In a stunning rebuke to the official leadership of the Philadelphia Orchestra, musicians have rejected a strategic plan prepared by president Allison B. Vulgamore and management leaders.
Players "formally reject its recommendations," states a letter to Vulgamore and Philadelphia Orchestra Association board chairman Richard B. Worley. "The document and its suggestions have serious flaws, and we do not believe it will do what a strategic plan is supposed to do: create a plan for the future that protects the music we create and builds on our legacy as one of the world's greatest orchestras."
The letter, which comes on the eve of the orchestra's departure for a three-week European tour, is to be presented to the board Wednesday, and was signed by about 80 of the orchestra's 100 or so members, said players committee chairman John Koen. In a sign of an increasingly riven institution, the message was delivered on "Philadelphia Orchestra Musicians" letterhead.
Vulgamore did not respond to messages seeking her response.
Koen, a cellist, said that musicians had not developed an official position on what should happen now, but that one idea "voiced by many musicians" was to start from scratch on a new strategic plan.
That said, the current plan makes some good points, he said. "Musicians have been saying for 15 years that the orchestra needs to spend more money marketing itself and needs a more robust development staff to raise money," said Koen. "The plan said they should do that, but so have previous plans, and it didn't happen."
The May 19 strategic plan detailed troubling trends in ticket sales and philanthropy, and outlined ideas to re-engage audiences and donors. The artistic budget would be limited, and international touring curtailed except to the extent that it could be funded. Although the language was vague, the plan proposed expanding the orchestra's repertoire into more populist realms, and suggested repackaging ideas such as dressing the musicians in more informal attire and holding social events in connection with concerts. Many of these ideas have been proposed or tried here before.
Vulgamore touted the plan as an expression of institutional cohesiveness, and said musicians were involved in its preparation.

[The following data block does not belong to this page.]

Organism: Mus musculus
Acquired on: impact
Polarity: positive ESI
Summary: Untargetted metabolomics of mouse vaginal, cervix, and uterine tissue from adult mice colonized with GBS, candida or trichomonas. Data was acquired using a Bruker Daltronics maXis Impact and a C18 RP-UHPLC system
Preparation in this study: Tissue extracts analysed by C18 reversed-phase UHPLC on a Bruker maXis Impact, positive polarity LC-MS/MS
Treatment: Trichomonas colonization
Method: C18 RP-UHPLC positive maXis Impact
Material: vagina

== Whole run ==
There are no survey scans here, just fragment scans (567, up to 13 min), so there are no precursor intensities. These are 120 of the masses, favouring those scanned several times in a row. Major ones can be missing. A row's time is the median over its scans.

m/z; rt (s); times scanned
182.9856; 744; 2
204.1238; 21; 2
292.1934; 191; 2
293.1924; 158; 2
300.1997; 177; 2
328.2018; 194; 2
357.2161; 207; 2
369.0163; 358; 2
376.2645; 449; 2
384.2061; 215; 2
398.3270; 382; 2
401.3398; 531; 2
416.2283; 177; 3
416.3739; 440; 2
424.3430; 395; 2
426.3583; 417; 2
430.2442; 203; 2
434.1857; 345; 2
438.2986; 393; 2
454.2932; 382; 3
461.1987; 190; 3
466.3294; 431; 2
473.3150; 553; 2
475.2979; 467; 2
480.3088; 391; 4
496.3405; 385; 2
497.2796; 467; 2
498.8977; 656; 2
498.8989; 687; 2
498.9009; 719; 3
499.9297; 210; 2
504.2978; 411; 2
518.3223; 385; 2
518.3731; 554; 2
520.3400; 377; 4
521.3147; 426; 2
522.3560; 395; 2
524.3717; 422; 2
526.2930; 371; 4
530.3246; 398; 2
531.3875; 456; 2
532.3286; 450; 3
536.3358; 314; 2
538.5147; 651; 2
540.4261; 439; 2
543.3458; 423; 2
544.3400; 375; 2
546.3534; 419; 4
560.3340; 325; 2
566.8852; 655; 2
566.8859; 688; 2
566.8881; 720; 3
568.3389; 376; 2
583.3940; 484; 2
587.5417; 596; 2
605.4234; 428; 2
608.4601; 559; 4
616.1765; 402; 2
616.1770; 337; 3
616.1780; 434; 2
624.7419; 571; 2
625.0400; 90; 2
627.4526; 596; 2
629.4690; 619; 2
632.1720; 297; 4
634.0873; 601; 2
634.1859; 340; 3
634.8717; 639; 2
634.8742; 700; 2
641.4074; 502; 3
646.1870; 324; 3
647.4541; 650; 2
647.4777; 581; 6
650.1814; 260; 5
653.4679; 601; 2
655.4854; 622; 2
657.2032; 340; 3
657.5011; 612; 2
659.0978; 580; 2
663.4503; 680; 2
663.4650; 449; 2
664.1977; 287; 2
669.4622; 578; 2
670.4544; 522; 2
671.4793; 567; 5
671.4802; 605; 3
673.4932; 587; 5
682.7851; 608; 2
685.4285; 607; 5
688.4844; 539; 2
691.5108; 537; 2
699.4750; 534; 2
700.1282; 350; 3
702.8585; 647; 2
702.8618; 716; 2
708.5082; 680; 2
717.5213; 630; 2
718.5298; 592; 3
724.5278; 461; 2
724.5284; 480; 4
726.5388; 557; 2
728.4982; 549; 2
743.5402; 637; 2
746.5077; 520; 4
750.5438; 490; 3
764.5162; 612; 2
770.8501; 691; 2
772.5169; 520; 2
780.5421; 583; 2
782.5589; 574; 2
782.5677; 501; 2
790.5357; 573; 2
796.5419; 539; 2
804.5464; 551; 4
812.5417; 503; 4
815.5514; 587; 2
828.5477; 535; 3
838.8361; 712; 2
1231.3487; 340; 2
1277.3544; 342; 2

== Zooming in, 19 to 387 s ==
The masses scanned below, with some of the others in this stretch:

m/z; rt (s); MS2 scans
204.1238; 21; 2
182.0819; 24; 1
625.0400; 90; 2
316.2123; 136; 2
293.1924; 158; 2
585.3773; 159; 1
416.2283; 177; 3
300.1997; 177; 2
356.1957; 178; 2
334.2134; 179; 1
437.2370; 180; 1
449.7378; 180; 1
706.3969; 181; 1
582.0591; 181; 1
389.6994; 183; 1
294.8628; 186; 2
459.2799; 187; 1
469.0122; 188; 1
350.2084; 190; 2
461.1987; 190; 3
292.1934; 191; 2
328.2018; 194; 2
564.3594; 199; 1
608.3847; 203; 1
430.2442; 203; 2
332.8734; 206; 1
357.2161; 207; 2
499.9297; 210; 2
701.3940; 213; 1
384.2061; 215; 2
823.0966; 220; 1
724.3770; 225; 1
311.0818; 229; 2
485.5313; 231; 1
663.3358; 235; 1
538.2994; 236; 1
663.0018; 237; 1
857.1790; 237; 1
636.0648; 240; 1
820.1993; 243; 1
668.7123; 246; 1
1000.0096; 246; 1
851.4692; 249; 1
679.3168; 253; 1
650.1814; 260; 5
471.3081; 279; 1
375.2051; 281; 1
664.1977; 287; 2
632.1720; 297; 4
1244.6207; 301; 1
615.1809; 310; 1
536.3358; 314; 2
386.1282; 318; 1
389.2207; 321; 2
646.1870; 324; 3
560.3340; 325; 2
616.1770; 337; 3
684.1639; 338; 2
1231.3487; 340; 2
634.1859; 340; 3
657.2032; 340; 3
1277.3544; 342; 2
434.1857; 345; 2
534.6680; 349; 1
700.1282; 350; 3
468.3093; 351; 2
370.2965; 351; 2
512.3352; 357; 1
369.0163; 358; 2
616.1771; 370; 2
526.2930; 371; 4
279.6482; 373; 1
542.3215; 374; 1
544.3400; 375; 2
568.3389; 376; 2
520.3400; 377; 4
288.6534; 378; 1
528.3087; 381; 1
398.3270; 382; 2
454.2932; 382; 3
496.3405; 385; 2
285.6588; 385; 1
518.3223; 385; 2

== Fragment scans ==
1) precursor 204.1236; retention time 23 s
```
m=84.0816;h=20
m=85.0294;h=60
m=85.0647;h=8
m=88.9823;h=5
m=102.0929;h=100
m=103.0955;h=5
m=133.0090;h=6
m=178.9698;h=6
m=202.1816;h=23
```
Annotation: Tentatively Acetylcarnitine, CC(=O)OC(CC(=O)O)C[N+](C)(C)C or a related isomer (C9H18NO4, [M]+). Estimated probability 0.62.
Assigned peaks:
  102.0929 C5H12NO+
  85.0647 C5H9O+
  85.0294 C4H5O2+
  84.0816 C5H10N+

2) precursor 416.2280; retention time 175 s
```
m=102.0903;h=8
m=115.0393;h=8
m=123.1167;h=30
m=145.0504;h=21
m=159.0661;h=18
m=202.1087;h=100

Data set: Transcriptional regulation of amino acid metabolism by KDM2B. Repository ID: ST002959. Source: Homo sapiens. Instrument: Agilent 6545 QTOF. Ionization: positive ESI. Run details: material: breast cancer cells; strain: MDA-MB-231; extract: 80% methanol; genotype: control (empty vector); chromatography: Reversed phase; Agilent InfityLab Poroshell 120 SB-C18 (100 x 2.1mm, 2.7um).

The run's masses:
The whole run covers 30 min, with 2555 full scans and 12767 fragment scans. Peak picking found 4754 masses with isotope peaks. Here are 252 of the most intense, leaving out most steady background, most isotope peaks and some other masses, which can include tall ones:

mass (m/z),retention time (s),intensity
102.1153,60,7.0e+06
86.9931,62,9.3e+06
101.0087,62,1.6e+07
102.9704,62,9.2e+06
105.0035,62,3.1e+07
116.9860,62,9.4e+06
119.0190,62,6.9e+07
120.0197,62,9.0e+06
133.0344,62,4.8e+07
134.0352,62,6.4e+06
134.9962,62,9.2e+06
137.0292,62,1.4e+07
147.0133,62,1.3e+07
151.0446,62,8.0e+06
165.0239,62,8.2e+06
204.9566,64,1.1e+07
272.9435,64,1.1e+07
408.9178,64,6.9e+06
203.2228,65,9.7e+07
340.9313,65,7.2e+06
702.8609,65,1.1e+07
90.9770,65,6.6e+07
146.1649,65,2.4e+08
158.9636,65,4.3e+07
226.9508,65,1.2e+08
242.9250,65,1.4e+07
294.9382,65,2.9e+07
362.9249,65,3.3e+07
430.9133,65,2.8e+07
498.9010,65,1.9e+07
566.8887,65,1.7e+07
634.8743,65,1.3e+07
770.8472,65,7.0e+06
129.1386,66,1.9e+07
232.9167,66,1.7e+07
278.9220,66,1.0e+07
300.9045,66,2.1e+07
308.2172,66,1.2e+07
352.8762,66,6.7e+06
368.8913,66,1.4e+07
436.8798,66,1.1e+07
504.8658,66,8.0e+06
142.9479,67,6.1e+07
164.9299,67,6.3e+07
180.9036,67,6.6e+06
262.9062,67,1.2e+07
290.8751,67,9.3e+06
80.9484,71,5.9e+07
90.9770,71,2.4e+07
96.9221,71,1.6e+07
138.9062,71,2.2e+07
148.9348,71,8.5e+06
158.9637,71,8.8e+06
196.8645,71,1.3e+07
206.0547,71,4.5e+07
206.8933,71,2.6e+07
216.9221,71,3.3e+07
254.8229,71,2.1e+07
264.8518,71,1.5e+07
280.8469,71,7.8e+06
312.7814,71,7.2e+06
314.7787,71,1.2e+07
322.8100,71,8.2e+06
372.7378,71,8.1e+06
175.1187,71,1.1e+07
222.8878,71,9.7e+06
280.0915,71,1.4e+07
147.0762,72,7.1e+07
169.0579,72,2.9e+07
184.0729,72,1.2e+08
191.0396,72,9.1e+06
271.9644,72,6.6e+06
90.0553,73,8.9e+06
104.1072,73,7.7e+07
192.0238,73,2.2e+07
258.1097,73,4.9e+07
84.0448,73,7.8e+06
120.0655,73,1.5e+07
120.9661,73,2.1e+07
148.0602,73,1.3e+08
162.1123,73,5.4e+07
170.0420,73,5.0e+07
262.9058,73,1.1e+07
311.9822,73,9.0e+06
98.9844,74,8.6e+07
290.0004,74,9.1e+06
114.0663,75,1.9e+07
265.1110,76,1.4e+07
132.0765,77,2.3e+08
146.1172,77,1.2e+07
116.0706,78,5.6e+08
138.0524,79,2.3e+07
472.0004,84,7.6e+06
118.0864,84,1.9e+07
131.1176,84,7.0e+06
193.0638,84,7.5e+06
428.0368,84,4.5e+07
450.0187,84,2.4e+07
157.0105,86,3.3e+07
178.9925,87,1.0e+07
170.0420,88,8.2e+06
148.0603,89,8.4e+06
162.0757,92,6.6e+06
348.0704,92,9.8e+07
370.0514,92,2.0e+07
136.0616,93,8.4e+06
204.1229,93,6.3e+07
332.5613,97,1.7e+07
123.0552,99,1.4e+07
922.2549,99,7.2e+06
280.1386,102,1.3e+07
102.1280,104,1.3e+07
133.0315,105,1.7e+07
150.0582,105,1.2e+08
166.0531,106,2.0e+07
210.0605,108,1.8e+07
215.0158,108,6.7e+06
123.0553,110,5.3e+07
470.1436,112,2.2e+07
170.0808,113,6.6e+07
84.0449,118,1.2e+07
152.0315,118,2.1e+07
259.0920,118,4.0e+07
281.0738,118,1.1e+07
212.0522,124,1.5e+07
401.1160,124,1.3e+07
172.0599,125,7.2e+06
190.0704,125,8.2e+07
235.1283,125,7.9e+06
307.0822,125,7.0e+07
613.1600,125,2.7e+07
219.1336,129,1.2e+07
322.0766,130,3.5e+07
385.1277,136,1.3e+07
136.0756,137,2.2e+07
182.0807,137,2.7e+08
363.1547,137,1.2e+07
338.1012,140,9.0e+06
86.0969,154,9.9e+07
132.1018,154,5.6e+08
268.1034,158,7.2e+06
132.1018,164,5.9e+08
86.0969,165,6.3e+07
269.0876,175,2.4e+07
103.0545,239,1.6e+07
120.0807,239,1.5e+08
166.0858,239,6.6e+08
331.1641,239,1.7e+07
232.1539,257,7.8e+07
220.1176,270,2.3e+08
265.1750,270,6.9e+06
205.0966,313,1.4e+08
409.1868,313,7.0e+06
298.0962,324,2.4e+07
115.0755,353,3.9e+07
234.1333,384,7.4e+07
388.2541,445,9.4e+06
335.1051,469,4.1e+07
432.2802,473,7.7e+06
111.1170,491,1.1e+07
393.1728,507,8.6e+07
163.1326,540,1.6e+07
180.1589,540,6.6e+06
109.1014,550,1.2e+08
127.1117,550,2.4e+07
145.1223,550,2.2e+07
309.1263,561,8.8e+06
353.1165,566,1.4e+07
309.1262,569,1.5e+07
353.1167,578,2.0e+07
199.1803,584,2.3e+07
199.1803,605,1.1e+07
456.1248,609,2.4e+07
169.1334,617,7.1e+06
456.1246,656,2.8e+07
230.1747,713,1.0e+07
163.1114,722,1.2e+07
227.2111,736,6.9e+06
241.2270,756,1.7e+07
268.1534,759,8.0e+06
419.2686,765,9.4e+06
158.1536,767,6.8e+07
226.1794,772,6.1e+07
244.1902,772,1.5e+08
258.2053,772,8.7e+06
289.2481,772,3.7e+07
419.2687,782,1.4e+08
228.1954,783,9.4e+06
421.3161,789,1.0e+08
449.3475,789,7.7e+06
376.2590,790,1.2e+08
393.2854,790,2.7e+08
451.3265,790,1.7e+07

But Wednesday's letter - written amid difficult and fruitless contract talks with musicians and the association's related Chapter 11 bankruptcy petition - says that while musicians participated in discussions early on, their role was curtailed after November, when the "internal financial crisis" became more pressing.
"That's why we were surprised by repeated public statements that we were somehow involved in the drafting" of the association's plan, the letter says. "As Ms. Vulgamore said in July on CBS, 'The conversations with the musicians started in October. So we've been working together for a long time.' No, we worked together 'a long time ago.' As you know, we did not even see a draft of the plan until just before it appeared in the newspaper at the end of May - more than six months after our involvement in the planning process ended." Orchestra musicians opposed the Orchestra Association's April decision to file for bankruptcy, but have been silent on the strategic plan - until now.
"The Philadelphia Orchestra has long been recognized as one of the world's foremost cultural institutions," the letter says. "We've toured the globe, bringing our renowned 'Philadelphia Sound' to five continents and dozens of countries. We recognize that the Orchestra is a sacred trust that has been handed down to us by generations of colleagues, not simply to perform concerts to the best of our ability, but to uphold the reputation built so carefully since the Orchestra's founding in 1900. The plan that was developed without our input would destroy that legacy, and we cannot endorse it."